After leaving San Francisco for Houston, Demeco Ryans and Bobby Slowik set up something similar with Laremy Tunsil at left tackle and Andrew Beck at fullback. And Klint Kubiak, who just came over from that same 49ers’ staff to be the Saints offensive coordinator, is looking to follow that trend. The Saints drafted left tackle Taliese Fuaga at 14 overall this year to play left tackle and signed Adam Prentice and Zander Horvath at fullback. 

This scheme is EASY on the running back. The 49ers Christian McCaffrey led all running backs in “yards before contact”. The Dolphins' De'Von Achane led all running backs in yards before contact per attempt. Even Devin Singletary, the journeyman who took over as starter for the Houston Texans, managed over 1,000 yards from scrimmage while starting only ten games. This scheme is built for players like Christian McCaffrey and Alvin Kamara to THRIVE. And Kamara knows it. 


This is where most folks have their concerns. They are worried about second year back Kendre Miller getting some carries. They are worried about Taysom Hill stealing a few goal line touchdowns. And to that I say this: who cares? 

In 2017, Mark Ingram led the Saints in carries with 230. He finished as the RB6 in PPR. Alvin Kamar had only 120 carries – he finished as the RB3 in PPR. He was also the RB3 in half PPR and the RB4 in standard. Why? Because targets are more valuable than carries. He got exactly 100 targets that year. In fact, Alvin Kamara started his first three NFL seasons getting exactly 81 catches in all three. 

Last year, Kamara had 75 catches in only 13 games. Yes, it would be nice if Kamara were set to get every touch and every touchdown, but that’s incredibly rare in the modern NFL. If he were slated to get those, we wouldn’t be getting the discount on him that we currently are at ADP.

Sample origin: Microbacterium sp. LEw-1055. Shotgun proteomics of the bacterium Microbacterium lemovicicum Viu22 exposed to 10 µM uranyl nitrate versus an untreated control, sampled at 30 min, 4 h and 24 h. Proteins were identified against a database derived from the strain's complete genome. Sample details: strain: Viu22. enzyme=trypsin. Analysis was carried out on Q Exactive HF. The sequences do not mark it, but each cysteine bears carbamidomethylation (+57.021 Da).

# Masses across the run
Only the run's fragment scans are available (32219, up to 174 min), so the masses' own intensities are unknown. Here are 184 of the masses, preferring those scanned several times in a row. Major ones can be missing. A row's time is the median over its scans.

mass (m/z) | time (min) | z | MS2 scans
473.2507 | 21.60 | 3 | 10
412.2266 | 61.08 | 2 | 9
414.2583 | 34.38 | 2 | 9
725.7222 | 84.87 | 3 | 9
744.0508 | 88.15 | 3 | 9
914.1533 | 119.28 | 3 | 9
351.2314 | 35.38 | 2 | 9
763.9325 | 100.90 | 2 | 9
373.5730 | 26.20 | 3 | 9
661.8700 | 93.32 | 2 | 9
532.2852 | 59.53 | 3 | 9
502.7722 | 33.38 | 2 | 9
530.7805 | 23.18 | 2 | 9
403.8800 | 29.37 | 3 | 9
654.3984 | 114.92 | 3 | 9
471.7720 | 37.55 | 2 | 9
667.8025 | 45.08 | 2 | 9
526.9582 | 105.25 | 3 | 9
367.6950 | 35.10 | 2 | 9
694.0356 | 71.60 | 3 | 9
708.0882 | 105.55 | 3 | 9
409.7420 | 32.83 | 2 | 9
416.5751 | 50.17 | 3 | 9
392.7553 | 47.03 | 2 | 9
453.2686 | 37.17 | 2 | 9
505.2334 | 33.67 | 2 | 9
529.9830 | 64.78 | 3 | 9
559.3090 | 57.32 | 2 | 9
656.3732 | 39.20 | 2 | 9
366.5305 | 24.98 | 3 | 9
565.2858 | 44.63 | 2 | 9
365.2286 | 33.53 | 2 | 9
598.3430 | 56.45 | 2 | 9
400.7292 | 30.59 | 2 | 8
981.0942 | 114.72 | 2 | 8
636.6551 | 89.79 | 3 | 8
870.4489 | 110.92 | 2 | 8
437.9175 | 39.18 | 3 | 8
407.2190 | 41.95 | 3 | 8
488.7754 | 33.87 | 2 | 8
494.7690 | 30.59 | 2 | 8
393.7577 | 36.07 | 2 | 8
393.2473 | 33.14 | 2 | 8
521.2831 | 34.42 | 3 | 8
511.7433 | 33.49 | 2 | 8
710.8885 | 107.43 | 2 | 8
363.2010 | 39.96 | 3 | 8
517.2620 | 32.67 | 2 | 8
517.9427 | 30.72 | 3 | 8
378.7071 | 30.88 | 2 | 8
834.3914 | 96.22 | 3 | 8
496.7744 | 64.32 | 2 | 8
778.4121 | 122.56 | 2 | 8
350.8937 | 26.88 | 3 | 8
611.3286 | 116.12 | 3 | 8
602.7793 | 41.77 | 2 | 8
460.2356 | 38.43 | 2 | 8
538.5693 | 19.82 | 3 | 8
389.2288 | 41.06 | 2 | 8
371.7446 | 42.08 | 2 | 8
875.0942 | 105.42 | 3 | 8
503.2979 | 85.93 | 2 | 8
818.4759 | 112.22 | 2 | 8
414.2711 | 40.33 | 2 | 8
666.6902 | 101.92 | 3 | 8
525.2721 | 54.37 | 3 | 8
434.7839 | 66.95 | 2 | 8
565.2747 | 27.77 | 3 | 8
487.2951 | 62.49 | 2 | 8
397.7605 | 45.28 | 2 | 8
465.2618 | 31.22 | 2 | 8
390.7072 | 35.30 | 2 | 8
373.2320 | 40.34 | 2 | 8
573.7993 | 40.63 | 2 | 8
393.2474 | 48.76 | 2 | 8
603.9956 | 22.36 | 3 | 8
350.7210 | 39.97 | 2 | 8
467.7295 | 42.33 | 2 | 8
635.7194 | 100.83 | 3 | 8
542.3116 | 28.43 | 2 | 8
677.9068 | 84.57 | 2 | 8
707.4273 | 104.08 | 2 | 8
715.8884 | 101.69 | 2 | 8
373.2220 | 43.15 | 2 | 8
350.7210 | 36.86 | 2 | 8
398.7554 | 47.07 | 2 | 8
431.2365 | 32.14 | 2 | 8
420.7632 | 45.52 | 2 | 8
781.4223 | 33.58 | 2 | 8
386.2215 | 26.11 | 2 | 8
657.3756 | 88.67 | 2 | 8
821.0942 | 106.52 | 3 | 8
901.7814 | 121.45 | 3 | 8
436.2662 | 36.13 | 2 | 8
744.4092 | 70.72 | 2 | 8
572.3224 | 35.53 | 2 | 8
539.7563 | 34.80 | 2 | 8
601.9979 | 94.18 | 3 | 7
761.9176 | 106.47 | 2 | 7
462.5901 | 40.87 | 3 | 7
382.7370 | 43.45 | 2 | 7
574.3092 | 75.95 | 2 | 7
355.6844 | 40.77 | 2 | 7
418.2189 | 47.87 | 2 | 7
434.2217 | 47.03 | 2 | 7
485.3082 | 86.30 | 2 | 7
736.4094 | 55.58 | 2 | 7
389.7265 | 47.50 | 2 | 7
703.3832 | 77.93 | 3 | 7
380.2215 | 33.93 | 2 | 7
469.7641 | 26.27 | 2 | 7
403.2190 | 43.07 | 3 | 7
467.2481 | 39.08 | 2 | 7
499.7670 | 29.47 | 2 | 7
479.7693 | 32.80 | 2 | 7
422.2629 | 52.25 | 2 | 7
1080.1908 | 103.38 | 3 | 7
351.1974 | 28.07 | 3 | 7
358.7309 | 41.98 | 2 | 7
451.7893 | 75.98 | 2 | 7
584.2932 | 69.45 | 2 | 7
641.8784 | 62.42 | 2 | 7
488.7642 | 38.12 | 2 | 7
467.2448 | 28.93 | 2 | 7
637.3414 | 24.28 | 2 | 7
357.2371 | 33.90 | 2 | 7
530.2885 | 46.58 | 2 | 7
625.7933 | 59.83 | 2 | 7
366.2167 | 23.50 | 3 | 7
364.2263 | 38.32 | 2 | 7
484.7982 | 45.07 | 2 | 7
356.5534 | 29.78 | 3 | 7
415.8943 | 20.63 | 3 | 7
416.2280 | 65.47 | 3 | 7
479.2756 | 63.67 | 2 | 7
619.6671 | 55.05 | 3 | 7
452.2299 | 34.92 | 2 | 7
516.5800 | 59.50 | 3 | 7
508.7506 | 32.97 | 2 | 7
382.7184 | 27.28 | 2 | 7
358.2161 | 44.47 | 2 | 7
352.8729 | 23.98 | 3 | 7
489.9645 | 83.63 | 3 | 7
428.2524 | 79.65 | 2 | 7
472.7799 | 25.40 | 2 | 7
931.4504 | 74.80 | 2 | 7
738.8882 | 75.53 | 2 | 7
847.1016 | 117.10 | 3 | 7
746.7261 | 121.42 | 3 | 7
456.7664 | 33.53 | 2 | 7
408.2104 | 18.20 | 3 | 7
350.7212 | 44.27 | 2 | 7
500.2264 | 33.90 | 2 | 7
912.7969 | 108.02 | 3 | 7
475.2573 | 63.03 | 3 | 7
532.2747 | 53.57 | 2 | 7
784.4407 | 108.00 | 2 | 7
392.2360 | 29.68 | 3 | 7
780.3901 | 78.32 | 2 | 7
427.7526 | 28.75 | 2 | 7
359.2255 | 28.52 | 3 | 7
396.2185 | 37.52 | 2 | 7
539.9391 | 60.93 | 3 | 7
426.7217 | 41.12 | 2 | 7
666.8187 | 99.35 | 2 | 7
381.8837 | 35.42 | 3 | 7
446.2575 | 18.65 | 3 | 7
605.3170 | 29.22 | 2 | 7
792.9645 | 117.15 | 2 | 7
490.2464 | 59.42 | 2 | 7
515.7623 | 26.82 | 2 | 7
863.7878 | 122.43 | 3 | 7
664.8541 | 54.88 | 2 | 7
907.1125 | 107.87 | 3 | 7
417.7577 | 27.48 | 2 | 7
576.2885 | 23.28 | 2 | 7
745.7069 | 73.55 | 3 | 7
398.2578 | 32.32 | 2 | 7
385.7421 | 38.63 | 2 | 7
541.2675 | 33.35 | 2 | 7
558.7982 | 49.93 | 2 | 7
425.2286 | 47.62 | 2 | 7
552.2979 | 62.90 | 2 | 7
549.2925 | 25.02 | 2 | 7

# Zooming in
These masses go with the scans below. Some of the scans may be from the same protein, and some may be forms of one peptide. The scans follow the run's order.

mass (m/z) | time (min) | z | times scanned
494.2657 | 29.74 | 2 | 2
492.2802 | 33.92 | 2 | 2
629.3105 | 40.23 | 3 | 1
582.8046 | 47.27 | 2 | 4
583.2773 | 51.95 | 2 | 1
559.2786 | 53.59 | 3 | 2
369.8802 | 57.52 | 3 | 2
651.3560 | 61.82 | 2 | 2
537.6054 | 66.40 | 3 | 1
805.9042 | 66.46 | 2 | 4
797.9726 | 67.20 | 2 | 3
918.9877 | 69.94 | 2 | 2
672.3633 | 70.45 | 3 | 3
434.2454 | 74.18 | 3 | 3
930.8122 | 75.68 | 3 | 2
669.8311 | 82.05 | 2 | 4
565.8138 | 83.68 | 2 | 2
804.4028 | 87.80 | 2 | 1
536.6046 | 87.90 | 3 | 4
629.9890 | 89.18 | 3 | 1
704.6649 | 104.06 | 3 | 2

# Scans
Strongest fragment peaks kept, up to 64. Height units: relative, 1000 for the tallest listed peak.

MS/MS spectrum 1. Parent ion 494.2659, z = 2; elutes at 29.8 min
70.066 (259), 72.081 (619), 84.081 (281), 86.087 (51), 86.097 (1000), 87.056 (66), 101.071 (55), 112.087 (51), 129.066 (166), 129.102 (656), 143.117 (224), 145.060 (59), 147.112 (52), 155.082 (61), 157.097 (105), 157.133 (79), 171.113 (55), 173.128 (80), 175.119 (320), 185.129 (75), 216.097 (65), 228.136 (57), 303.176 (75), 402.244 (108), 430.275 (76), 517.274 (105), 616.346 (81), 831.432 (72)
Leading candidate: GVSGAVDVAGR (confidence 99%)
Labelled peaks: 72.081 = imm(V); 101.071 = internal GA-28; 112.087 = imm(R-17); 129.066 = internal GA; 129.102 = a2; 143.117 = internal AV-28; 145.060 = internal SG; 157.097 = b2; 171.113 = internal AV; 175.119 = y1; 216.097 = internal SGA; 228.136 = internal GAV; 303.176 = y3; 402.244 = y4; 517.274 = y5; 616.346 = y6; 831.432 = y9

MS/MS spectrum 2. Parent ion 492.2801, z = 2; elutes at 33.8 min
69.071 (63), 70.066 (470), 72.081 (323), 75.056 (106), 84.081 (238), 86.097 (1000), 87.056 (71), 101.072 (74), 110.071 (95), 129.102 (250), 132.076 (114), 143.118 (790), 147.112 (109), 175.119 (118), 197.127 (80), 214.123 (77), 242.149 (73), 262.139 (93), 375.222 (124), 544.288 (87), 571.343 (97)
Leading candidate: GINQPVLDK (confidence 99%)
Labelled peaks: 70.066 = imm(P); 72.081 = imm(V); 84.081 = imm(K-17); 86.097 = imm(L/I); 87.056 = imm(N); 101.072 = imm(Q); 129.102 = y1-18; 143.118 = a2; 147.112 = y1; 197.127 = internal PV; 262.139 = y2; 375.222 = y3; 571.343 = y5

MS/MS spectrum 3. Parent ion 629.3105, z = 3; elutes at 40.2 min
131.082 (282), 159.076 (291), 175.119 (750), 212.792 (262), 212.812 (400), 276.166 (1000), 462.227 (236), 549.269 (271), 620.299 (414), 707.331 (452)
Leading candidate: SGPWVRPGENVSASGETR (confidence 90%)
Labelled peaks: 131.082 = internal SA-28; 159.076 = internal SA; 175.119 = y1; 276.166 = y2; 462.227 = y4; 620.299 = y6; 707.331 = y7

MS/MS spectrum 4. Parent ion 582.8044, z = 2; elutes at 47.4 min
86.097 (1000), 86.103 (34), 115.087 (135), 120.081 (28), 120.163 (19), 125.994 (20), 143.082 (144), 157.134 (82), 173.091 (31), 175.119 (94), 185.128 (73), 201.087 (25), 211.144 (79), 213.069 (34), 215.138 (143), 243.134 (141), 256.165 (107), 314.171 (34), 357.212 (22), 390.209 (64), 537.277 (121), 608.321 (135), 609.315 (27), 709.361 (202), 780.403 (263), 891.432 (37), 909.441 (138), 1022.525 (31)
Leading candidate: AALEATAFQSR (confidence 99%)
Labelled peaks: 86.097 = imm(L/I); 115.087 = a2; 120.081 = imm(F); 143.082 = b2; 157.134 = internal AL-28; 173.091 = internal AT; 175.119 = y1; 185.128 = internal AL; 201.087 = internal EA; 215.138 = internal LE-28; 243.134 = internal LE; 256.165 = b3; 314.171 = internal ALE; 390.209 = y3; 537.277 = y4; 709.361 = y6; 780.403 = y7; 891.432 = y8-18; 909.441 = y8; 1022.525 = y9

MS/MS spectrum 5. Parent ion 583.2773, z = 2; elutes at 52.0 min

No one is drafting real leagues yet, so we don’t have reliable redraft ADP. The closest we have is best ball, like the half PPR site Underdog or the full PPR FFPC. Right now, Kamara goes off the board as the RB17 on Underdog and RB16 on FFPC. In PPR, he was the RB11 last year despite missing four games; an RB1 in fantasy. And conditions are now BETTER for Kamara than they were last year. Take a look around the draft board. 

Christian McCaffrey goes RB1, often as the first overall pick – and rightfully so. De’Von Achane, in this similar scheme while presumably splitting with Raheem Mostert and possibly also third round rookie Jaylen Wright, goes in the second round of most drafts. Guys like Saquon Barkley and James Cook, whose QBs Jalen Hurts and Josh Allen vultured 15 touchdowns last year and do not dump the ball down the way Derek Carr does, both go well before Kamara. 

Are we more scared of Taysom Hill stealing touchdowns than those guys? If you are okay with those RBs and their situations, how is Alvin Kamara not an absolute SMASH pick in the sixth round of Underdog drafts?

By now, you surely know how I feel about it. And the folks who picked up our 2024 Best Ball Cheat Sheet have known it for weeks. So, do yourself a favor and grab a copy now so that you know EXACTLY where to draft Alvin Kamara and all the other hidden gems in early best ball drafts – before everyone else catches up. Because Alvin Kamara is not the only player out there where talent, scheme and opportunity converge at a great price.